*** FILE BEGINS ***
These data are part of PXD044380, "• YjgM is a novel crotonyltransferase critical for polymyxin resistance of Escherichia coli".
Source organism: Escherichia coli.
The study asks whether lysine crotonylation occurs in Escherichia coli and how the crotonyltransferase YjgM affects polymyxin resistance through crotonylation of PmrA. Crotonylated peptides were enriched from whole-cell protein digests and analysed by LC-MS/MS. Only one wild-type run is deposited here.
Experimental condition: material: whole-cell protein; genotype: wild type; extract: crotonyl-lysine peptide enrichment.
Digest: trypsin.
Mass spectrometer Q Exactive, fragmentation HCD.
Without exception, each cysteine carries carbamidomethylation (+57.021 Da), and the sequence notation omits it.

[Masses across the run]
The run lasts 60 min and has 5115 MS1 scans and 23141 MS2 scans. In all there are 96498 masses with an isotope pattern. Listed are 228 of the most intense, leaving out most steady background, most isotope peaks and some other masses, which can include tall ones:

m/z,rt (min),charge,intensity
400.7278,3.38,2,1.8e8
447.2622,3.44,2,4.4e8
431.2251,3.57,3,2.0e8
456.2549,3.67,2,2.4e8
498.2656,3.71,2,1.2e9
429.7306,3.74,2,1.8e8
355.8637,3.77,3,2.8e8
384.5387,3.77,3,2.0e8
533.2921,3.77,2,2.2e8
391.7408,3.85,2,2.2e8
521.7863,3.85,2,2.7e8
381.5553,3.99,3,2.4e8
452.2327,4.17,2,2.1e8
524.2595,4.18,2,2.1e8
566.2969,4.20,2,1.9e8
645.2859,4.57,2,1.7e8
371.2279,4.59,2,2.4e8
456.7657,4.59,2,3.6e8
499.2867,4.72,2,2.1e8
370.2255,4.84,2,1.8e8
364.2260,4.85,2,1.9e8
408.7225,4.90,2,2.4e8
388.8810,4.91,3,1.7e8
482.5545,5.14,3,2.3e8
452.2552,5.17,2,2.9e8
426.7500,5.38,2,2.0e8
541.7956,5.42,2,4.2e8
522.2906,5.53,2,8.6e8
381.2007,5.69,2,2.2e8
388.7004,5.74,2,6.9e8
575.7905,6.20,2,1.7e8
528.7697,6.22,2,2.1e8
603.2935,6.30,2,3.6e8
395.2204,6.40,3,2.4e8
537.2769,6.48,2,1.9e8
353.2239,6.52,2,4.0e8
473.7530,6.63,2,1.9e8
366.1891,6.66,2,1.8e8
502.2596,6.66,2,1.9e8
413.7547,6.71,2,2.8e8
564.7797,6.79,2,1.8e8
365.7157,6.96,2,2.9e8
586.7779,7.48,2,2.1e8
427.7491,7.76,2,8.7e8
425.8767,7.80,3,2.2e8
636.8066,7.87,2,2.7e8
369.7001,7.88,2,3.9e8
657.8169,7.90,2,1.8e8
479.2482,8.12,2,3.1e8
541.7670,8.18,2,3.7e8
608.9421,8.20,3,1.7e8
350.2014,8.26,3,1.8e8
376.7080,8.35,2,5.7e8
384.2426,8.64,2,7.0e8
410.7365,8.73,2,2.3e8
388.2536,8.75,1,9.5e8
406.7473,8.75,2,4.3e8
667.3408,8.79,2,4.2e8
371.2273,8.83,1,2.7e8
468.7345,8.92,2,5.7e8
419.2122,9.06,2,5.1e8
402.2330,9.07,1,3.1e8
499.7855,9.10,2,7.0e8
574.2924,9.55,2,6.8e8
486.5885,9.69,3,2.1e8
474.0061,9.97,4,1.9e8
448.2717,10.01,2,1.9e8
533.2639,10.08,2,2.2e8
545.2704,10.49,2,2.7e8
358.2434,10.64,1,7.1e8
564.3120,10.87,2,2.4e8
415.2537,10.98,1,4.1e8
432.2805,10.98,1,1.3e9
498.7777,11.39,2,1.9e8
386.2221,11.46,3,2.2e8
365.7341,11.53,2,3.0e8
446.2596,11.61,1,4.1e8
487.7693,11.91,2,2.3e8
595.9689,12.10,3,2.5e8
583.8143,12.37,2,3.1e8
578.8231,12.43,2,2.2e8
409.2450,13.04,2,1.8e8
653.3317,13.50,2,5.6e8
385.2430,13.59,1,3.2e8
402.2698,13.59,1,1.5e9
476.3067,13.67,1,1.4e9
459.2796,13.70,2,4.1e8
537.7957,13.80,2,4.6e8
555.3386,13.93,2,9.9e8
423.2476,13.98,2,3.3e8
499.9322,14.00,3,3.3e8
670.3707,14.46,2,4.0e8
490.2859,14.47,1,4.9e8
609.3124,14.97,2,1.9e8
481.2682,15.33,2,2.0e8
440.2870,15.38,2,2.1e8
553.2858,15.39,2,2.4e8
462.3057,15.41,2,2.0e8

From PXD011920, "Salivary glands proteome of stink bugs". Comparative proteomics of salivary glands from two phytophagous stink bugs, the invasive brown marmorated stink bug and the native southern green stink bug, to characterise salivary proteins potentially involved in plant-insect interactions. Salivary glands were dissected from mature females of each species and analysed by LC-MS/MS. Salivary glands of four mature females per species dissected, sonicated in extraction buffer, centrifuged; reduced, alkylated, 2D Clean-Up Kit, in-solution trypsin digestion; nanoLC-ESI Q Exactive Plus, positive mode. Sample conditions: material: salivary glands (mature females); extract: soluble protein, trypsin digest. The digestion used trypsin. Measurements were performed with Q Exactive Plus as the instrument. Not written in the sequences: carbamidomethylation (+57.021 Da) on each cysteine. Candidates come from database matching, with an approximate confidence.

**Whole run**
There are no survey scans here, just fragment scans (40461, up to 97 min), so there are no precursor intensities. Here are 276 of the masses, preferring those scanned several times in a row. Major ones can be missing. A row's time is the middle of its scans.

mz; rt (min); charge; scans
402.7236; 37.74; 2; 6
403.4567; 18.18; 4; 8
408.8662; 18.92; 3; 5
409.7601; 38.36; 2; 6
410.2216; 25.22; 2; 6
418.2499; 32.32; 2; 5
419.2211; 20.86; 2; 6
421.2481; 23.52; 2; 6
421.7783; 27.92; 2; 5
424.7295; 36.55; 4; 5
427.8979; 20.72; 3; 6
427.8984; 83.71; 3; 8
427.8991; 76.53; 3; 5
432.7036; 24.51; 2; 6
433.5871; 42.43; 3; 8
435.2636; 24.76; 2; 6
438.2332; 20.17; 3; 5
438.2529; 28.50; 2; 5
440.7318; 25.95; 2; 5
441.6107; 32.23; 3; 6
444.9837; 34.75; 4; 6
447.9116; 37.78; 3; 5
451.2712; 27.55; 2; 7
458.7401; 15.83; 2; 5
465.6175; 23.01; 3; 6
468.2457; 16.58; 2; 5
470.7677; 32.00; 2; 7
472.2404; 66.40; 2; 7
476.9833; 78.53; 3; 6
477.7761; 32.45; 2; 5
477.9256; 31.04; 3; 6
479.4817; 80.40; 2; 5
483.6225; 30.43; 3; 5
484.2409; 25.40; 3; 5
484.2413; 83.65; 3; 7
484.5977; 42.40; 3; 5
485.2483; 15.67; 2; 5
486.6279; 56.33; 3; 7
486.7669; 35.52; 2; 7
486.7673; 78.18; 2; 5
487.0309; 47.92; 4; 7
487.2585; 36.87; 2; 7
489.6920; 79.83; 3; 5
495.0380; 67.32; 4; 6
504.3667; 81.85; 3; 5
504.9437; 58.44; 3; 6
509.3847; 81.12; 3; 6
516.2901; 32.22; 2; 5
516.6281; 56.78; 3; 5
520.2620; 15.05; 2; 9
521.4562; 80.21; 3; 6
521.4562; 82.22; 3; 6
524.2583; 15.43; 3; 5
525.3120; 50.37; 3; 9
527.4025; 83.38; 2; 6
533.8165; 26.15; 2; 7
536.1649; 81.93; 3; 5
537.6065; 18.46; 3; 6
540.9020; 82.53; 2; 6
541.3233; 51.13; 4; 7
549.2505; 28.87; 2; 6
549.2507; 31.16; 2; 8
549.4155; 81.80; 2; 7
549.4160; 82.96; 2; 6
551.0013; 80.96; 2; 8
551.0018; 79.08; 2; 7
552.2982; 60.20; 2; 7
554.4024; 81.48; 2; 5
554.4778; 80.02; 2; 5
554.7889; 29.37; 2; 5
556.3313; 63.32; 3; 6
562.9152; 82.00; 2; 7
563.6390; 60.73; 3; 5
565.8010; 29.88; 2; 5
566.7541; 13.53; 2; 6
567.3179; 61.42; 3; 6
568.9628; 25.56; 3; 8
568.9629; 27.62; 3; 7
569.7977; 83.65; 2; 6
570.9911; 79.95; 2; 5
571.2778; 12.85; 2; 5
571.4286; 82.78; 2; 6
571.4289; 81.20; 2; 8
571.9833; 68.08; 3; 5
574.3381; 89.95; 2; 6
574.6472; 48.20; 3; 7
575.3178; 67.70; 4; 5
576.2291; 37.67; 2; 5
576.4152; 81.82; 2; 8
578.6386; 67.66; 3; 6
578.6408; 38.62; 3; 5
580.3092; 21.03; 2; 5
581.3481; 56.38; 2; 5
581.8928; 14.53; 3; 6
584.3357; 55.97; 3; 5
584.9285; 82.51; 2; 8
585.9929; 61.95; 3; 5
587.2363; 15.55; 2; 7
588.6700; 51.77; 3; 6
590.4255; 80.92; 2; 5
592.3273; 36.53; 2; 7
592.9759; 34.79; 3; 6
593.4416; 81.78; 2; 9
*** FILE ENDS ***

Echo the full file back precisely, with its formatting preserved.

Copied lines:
These data are part of PXD044380, "• YjgM is a novel crotonyltransferase critical for polymyxin resistance of Escherichia coli".
Source organism: Escherichia coli.
The study asks whether lysine crotonylation occurs in Escherichia coli and how the crotonyltransferase YjgM affects polymyxin resistance through crotonylation of PmrA. Crotonylated peptides were enriched from whole-cell protein digests and analysed by LC-MS/MS. Only one wild-type run is deposited here.
Experimental condition: material: whole-cell protein; genotype: wild type; extract: crotonyl-lysine peptide enrichment.
Digest: trypsin.
Mass spectrometer Q Exactive, fragmentation HCD.
Without exception, each cysteine carries carbamidomethylation (+57.021 Da), and the sequence notation omits it.

[Masses across the run]
The run lasts 60 min and has 5115 MS1 scans and 23141 MS2 scans. In all there are 96498 masses with an isotope pattern. Listed are 228 of the most intense, leaving out most steady background, most isotope peaks and some other masses, which can include tall ones:

m/z,rt (min),charge,intensity
400.7278,3.38,2,1.8e8
447.2622,3.44,2,4.4e8
431.2251,3.57,3,2.0e8
456.2549,3.67,2,2.4e8
498.2656,3.71,2,1.2e9
429.7306,3.74,2,1.8e8
355.8637,3.77,3,2.8e8
384.5387,3.77,3,2.0e8
533.2921,3.77,2,2.2e8
391.7408,3.85,2,2.2e8
521.7863,3.85,2,2.7e8
381.5553,3.99,3,2.4e8
452.2327,4.17,2,2.1e8
524.2595,4.18,2,2.1e8
566.2969,4.20,2,1.9e8
645.2859,4.57,2,1.7e8
371.2279,4.59,2,2.4e8
456.7657,4.59,2,3.6e8
499.2867,4.72,2,2.1e8
370.2255,4.84,2,1.8e8
364.2260,4.85,2,1.9e8
408.7225,4.90,2,2.4e8
388.8810,4.91,3,1.7e8
482.5545,5.14,3,2.3e8
452.2552,5.17,2,2.9e8
426.7500,5.38,2,2.0e8
541.7956,5.42,2,4.2e8
522.2906,5.53,2,8.6e8
381.2007,5.69,2,2.2e8
388.7004,5.74,2,6.9e8
575.7905,6.20,2,1.7e8
528.7697,6.22,2,2.1e8
603.2935,6.30,2,3.6e8
395.2204,6.40,3,2.4e8
537.2769,6.48,2,1.9e8
353.2239,6.52,2,4.0e8
473.7530,6.63,2,1.9e8
366.1891,6.66,2,1.8e8
502.2596,6.66,2,1.9e8
413.7547,6.71,2,2.8e8
564.7797,6.79,2,1.8e8
365.7157,6.96,2,2.9e8
586.7779,7.48,2,2.1e8
427.7491,7.76,2,8.7e8
425.8767,7.80,3,2.2e8
636.8066,7.87,2,2.7e8
369.7001,7.88,2,3.9e8
657.8169,7.90,2,1.8e8
479.2482,8.12,2,3.1e8
541.7670,8.18,2,3.7e8
608.9421,8.20,3,1.7e8
350.2014,8.26,3,1.8e8
376.7080,8.35,2,5.7e8
384.2426,8.64,2,7.0e8
410.7365,8.73,2,2.3e8
388.2536,8.75,1,9.5e8
406.7473,8.75,2,4.3e8
667.3408,8.79,2,4.2e8
371.2273,8.83,1,2.7e8
468.7345,8.92,2,5.7e8
419.2122,9.06,2,5.1e8
402.2330,9.07,1,3.1e8
499.7855,9.10,2,7.0e8
574.2924,9.55,2,6.8e8
486.5885,9.69,3,2.1e8
474.0061,9.97,4,1.9e8
448.2717,10.01,2,1.9e8
533.2639,10.08,2,2.2e8
545.2704,10.49,2,2.7e8
358.2434,10.64,1,7.1e8
564.3120,10.87,2,2.4e8
415.2537,10.98,1,4.1e8
432.2805,10.98,1,1.3e9
498.7777,11.39,2,1.9e8
386.2221,11.46,3,2.2e8
365.7341,11.53,2,3.0e8
446.2596,11.61,1,4.1e8
487.7693,11.91,2,2.3e8
595.9689,12.10,3,2.5e8
583.8143,12.37,2,3.1e8
578.8231,12.43,2,2.2e8
409.2450,13.04,2,1.8e8
653.3317,13.50,2,5.6e8
385.2430,13.59,1,3.2e8
402.2698,13.59,1,1.5e9
476.3067,13.67,1,1.4e9
459.2796,13.70,2,4.1e8
537.7957,13.80,2,4.6e8
555.3386,13.93,2,9.9e8
423.2476,13.98,2,3.3e8
499.9322,14.00,3,3.3e8
670.3707,14.46,2,4.0e8
490.2859,14.47,1,4.9e8
609.3124,14.97,2,1.9e8
481.2682,15.33,2,2.0e8
440.2870,15.38,2,2.1e8
553.2858,15.39,2,2.4e8
462.3057,15.41,2,2.0e8

From PXD011920, "Salivary glands proteome of stink bugs". Comparative proteomics of salivary glands from two phytophagous stink bugs, the invasive brown marmorated stink bug and the native southern green stink bug, to characterise salivary proteins potentially involved in plant-insect interactions. Salivary glands were dissected from mature females of each species and analysed by LC-MS/MS. Salivary glands of four mature females per species dissected, sonicated in extraction buffer, centrifuged; reduced, alkylated, 2D Clean-Up Kit, in-solution trypsin digestion; nanoLC-ESI Q Exactive Plus, positive mode. Sample conditions: material: salivary glands (mature females); extract: soluble protein, trypsin digest. The digestion used trypsin. Measurements were performed with Q Exactive Plus as the instrument. Not written in the sequences: carbamidomethylation (+57.021 Da) on each cysteine. Candidates come from database matching, with an approximate confidence.

**Whole run**
There are no survey scans here, just fragment scans (40461, up to 97 min), so there are no precursor intensities. Here are 276 of the masses, preferring those scanned several times in a row. Major ones can be missing. A row's time is the middle of its scans.

mz; rt (min); charge; scans
402.7236; 37.74; 2; 6
403.4567; 18.18; 4; 8
408.8662; 18.92; 3; 5
409.7601; 38.36; 2; 6
410.2216; 25.22; 2; 6
418.2499; 32.32; 2; 5
419.2211; 20.86; 2; 6
421.2481; 23.52; 2; 6
421.7783; 27.92; 2; 5
424.7295; 36.55; 4; 5
427.8979; 20.72; 3; 6
427.8984; 83.71; 3; 8
427.8991; 76.53; 3; 5
432.7036; 24.51; 2; 6
433.5871; 42.43; 3; 8
435.2636; 24.76; 2; 6
438.2332; 20.17; 3; 5
438.2529; 28.50; 2; 5
440.7318; 25.95; 2; 5
441.6107; 32.23; 3; 6
444.9837; 34.75; 4; 6
447.9116; 37.78; 3; 5
451.2712; 27.55; 2; 7
458.7401; 15.83; 2; 5
465.6175; 23.01; 3; 6
468.2457; 16.58; 2; 5
470.7677; 32.00; 2; 7
472.2404; 66.40; 2; 7
476.9833; 78.53; 3; 6
477.7761; 32.45; 2; 5
477.9256; 31.04; 3; 6
479.4817; 80.40; 2; 5
483.6225; 30.43; 3; 5
484.2409; 25.40; 3; 5
484.2413; 83.65; 3; 7
484.5977; 42.40; 3; 5
485.2483; 15.67; 2; 5
486.6279; 56.33; 3; 7
486.7669; 35.52; 2; 7
486.7673; 78.18; 2; 5
487.0309; 47.92; 4; 7
487.2585; 36.87; 2; 7
489.6920; 79.83; 3; 5
495.0380; 67.32; 4; 6
504.3667; 81.85; 3; 5
504.9437; 58.44; 3; 6
509.3847; 81.12; 3; 6
516.2901; 32.22; 2; 5
516.6281; 56.78; 3; 5
520.2620; 15.05; 2; 9
521.4562; 80.21; 3; 6
521.4562; 82.22; 3; 6
524.2583; 15.43; 3; 5
525.3120; 50.37; 3; 9
527.4025; 83.38; 2; 6
533.8165; 26.15; 2; 7
536.1649; 81.93; 3; 5
537.6065; 18.46; 3; 6
540.9020; 82.53; 2; 6
541.3233; 51.13; 4; 7
549.2505; 28.87; 2; 6
549.2507; 31.16; 2; 8
549.4155; 81.80; 2; 7
549.4160; 82.96; 2; 6
551.0013; 80.96; 2; 8
551.0018; 79.08; 2; 7
552.2982; 60.20; 2; 7
554.4024; 81.48; 2; 5
554.4778; 80.02; 2; 5
554.7889; 29.37; 2; 5
556.3313; 63.32; 3; 6
562.9152; 82.00; 2; 7
563.6390; 60.73; 3; 5
565.8010; 29.88; 2; 5
566.7541; 13.53; 2; 6
567.3179; 61.42; 3; 6
568.9628; 25.56; 3; 8
568.9629; 27.62; 3; 7
569.7977; 83.65; 2; 6
570.9911; 79.95; 2; 5
571.2778; 12.85; 2; 5
571.4286; 82.78; 2; 6
571.4289; 81.20; 2; 8
571.9833; 68.08; 3; 5
574.3381; 89.95; 2; 6
574.6472; 48.20; 3; 7
575.3178; 67.70; 4; 5
576.2291; 37.67; 2; 5
576.4152; 81.82; 2; 8
578.6386; 67.66; 3; 6
578.6408; 38.62; 3; 5
580.3092; 21.03; 2; 5
581.3481; 56.38; 2; 5
581.8928; 14.53; 3; 6
584.3357; 55.97; 3; 5
584.9285; 82.51; 2; 8
585.9929; 61.95; 3; 5
587.2363; 15.55; 2; 7
588.6700; 51.77; 3; 6
590.4255; 80.92; 2; 5
592.3273; 36.53; 2; 7
592.9759; 34.79; 3; 6
593.4416; 81.78; 2; 9